This morning I received an email from my real estate company asking whether I would like to renew my lease on my apartment. My initial reaction was “what did I do?!” I quickly realised that it’s almost been a whole year since I moved from the rural town I lived in for almost four years—with my husband.
A year already? Wow. Time sure does fly and it seems to get closer to Mach speed the older I get. My 20s feel like they were 5 years ago. I think about all the things I’ve done and it feels like just yesterday.
In case you’ve missed it, my partner and I have a plot of land and we’ll be building next year. I am guessing early-2023. I’ve got an option to renew my lease for 6 or 12 months so I am hoping that the landlord will accept 6 with an option to extend it if I need to because we all know that things can happen and with all the collapses of home builders in Australia, it would make me feel better.
I’d say the last year has gone pretty okay. If I could stop getting injuries and health problems though, that would be absolutely perfect.
I’ve been really busy lately with work and decided a couple of days ago that I would temporarily cut my contracted number of hours a little. I still have the freedom to work as much as I want to, but the minimum number of hours I work will fall. This is also temporary too… just so I can get some of my happiness back. I don’t want to overdo it, though I love what I do. And no matter how I ache, I usually like to go because it pays my bills and lifestyle of coffee, KFC, and cheese pizzas.
The other morning, after I finished work, I thought it would be a good idea to run up my stairs with a blanket. Being the clumsy oaf that I am, I fell and somehow tore my toenail halfway off my toe. I’ve been hobbling around. Working has been a little painful, but I still manage.
I don’t want to gross anybody out by including a picture of it, but my toenail has been torn halfway up my toenail. It surprisingly doesn’t hurt as much as I thought that it would. But it also sucks too because I am a very fast walker. It’s slowed me down a bit. I don’t like that.
Otherwise, things are okay. I am just sick of having one injury and before that fully heals, get another one. It bites. I’m good though.
I sat down in front of my microphone and recorded a new podcast episode since, you know, I haven’t actually done that since October. I haven’t really been in the greatest physical or mental state for a bit, so I haven’t bothered recording… or posting anything here… or even chatting. I just haven’t been in a mood to do any of these things.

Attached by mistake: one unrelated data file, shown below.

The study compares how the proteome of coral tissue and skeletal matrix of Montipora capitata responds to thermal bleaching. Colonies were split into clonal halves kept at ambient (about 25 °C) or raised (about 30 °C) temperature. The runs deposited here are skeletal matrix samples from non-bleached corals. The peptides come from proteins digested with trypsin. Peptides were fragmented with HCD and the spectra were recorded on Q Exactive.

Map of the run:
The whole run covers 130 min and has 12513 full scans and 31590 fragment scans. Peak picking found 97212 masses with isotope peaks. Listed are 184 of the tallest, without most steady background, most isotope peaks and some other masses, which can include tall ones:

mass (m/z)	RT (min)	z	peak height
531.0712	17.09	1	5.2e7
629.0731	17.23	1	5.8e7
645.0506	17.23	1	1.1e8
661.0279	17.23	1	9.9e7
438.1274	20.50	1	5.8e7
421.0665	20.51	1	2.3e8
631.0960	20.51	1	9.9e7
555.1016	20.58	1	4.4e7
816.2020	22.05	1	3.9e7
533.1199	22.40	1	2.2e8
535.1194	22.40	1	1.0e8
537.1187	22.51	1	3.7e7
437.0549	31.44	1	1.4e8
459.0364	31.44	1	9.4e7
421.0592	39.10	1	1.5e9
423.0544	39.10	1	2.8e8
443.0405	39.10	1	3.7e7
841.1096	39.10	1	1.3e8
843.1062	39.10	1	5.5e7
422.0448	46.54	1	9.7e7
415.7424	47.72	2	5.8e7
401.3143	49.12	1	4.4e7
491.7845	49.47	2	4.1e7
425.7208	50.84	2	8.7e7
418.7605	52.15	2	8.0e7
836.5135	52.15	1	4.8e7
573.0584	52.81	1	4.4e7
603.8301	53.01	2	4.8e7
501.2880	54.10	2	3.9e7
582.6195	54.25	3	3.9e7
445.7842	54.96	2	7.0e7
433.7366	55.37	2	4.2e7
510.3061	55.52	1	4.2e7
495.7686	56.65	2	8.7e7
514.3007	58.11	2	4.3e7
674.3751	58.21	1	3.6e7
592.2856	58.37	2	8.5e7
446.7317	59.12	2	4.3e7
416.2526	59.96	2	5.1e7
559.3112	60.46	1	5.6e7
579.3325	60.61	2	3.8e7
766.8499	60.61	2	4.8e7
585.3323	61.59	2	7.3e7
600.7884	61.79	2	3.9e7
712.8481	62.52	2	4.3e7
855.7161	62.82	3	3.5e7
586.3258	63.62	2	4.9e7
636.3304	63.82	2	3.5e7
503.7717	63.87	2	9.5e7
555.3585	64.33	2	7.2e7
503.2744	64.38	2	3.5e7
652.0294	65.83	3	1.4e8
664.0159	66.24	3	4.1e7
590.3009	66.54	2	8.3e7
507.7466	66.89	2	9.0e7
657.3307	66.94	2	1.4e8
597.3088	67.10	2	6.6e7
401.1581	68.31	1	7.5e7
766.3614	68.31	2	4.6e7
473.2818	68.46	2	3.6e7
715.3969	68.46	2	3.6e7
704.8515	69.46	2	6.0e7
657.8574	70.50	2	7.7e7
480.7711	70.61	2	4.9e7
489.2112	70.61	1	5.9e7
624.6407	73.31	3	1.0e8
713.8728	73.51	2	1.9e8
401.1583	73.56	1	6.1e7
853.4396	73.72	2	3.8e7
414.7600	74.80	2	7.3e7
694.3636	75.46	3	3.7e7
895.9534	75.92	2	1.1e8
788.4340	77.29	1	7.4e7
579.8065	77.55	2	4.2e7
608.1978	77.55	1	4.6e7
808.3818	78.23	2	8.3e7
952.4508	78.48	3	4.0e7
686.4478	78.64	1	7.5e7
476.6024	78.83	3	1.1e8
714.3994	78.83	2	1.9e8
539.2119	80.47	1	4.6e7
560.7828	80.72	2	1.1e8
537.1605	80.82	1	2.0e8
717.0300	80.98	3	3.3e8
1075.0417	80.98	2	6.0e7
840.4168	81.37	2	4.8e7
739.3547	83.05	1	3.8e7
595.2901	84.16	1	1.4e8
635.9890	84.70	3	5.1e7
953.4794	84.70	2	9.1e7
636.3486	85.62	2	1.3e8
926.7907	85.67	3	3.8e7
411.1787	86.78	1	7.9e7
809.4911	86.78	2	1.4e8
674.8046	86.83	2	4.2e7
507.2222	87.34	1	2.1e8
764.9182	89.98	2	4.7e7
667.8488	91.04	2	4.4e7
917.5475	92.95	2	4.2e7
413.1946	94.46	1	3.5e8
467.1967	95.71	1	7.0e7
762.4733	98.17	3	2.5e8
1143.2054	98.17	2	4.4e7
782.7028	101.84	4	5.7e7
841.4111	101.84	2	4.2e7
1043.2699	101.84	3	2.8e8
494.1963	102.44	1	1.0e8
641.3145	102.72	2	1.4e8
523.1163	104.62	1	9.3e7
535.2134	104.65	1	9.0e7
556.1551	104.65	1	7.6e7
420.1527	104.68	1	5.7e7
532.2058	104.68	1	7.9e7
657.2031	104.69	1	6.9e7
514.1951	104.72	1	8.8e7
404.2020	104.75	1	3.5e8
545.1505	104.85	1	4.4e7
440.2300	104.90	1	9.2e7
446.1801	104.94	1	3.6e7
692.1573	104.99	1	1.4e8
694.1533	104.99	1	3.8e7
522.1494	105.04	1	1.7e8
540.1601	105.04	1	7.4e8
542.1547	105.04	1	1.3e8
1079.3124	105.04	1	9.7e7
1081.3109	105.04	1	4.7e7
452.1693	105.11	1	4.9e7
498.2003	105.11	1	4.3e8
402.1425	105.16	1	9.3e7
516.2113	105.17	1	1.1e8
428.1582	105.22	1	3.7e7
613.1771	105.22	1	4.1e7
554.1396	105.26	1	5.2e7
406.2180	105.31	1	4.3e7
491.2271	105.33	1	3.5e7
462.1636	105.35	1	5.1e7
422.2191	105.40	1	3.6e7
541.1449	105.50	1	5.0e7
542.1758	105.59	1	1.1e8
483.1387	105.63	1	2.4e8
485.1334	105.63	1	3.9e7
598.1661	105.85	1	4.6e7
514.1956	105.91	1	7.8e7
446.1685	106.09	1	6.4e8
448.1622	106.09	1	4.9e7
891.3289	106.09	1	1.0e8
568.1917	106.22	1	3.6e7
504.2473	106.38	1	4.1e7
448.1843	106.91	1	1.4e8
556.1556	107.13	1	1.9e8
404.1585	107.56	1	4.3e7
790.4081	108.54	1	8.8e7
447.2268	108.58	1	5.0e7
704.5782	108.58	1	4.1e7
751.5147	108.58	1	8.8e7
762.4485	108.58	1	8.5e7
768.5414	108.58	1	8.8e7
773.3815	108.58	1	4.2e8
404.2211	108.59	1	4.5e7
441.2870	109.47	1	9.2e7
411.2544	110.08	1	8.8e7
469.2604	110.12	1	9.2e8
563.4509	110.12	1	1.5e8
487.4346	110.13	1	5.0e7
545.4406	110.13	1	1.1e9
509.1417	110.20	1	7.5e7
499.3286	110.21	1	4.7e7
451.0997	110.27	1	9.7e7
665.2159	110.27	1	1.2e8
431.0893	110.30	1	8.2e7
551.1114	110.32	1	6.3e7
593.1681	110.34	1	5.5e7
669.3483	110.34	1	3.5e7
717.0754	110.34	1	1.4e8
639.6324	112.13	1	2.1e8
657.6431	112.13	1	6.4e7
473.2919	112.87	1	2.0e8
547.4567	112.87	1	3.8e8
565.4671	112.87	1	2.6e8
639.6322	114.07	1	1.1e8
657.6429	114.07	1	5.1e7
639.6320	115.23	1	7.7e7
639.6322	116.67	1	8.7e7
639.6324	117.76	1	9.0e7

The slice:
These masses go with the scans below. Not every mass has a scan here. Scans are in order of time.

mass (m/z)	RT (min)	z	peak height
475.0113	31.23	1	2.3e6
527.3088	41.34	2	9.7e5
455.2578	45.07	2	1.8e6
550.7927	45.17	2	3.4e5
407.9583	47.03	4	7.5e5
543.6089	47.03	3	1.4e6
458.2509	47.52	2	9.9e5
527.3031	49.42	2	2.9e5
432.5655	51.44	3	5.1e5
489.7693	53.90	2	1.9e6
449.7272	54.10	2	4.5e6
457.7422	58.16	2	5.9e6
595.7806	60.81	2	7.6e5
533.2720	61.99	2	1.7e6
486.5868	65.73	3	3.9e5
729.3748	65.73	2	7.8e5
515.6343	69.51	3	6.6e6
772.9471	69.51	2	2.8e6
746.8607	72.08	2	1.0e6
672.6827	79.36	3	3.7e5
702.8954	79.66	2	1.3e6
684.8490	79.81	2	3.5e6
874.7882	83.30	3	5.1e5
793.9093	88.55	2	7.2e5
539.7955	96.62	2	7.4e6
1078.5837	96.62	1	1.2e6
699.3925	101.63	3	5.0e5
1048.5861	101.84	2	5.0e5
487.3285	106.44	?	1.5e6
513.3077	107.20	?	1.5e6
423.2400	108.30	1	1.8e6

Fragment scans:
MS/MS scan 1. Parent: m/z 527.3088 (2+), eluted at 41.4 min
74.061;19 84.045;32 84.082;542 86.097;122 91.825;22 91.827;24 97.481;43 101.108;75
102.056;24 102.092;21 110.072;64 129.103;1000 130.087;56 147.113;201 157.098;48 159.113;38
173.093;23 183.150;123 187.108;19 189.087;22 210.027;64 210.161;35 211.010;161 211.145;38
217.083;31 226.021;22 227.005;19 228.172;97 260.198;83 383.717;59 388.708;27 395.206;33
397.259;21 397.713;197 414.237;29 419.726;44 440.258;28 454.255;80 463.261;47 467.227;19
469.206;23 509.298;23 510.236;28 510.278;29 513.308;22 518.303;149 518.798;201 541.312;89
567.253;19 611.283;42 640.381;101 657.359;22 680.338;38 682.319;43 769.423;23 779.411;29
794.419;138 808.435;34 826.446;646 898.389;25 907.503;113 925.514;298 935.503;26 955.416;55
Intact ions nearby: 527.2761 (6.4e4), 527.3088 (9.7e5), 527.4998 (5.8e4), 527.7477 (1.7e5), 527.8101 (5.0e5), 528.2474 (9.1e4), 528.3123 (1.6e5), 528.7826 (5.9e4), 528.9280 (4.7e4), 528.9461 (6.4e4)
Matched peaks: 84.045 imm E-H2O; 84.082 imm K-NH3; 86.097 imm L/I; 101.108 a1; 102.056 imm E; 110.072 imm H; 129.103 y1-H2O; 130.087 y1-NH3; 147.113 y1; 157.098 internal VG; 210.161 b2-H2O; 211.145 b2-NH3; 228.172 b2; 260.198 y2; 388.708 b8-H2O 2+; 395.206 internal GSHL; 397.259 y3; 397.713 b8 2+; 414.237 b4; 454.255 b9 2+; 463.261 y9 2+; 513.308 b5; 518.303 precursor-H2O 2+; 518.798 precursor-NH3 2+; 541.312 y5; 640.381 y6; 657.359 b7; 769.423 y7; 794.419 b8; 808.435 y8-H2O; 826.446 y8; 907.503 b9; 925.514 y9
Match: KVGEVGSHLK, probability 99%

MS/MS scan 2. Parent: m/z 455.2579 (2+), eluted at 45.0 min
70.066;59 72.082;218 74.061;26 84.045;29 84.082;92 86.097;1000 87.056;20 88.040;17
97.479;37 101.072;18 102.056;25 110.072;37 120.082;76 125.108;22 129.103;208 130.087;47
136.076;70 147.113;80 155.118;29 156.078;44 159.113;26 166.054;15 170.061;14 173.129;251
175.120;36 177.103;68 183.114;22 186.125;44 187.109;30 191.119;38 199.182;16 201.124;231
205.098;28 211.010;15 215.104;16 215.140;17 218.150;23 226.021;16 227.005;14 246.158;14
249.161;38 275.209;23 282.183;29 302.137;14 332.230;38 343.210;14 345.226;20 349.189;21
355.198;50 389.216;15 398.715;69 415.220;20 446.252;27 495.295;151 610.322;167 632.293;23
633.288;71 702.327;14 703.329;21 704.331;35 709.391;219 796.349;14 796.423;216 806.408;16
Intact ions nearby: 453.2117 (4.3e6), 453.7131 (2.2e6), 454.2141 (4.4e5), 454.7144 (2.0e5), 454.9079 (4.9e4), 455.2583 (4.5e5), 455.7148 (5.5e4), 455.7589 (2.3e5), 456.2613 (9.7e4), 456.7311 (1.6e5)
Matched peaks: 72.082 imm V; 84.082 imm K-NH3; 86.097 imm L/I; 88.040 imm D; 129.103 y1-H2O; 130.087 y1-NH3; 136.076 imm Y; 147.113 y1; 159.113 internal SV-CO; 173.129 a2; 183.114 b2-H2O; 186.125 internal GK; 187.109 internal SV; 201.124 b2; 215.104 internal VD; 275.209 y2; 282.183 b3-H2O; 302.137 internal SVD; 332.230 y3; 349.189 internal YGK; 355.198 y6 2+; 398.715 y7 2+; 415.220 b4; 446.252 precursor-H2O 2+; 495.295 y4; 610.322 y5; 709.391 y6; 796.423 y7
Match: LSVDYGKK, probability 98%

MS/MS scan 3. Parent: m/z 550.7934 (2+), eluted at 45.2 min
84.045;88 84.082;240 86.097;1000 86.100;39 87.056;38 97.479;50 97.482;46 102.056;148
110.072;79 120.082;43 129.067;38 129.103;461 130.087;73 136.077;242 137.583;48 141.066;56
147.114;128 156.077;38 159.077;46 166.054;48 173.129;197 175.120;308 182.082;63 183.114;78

I haven’t been overly sad, depressed, or upset or anything like that. Well, let me take some of that back. In my latest podcast episode, I talk about some health issues that have prevented me from typing or doing anything with my left hand (and sometimes right hand). That, admittedly, was really hard. I had to take about a month of sick leave from work and a lot of my annual leave was used up. I had no choice but to go back to work, but at that time, things were about 80% better. I still struggle sometimes, but for the most part, it’s business as usual with an application of some topical medication, wrist braces, and ibuprofen.
This is probably something that I didn’t say in the podcast, but I got really down after a while because I thought that the use of my hands was gone for good. How would I work? How would I cook? How would I drive? Why didn’t the medications work? What was wrong with me??? For the first time in a long time, I was depressed. My partner isn’t here to help me and I have bills to pay. I stayed in bed hoping that resting my limbs would be the magic cure.
Luckily, things are better now. I am almost at full capacity again. I took some supplements and things started feeling better.
What it made me realise is how it may feel for someone who loses function in a body part at some point in their life and then it’s permanent. I really respect people who have suffered some sort of disability and they have to find new ways to do things they used to do. It takes so much hard work and perseverance, not to mention strength.
I’m lucky that my arms, wrists, and hands function again. Sure, it’s not perfect, but who’s to say it will stay that way? It’s a scary thought, but as scary and frustrating as it is, adapting to a new life is necessary.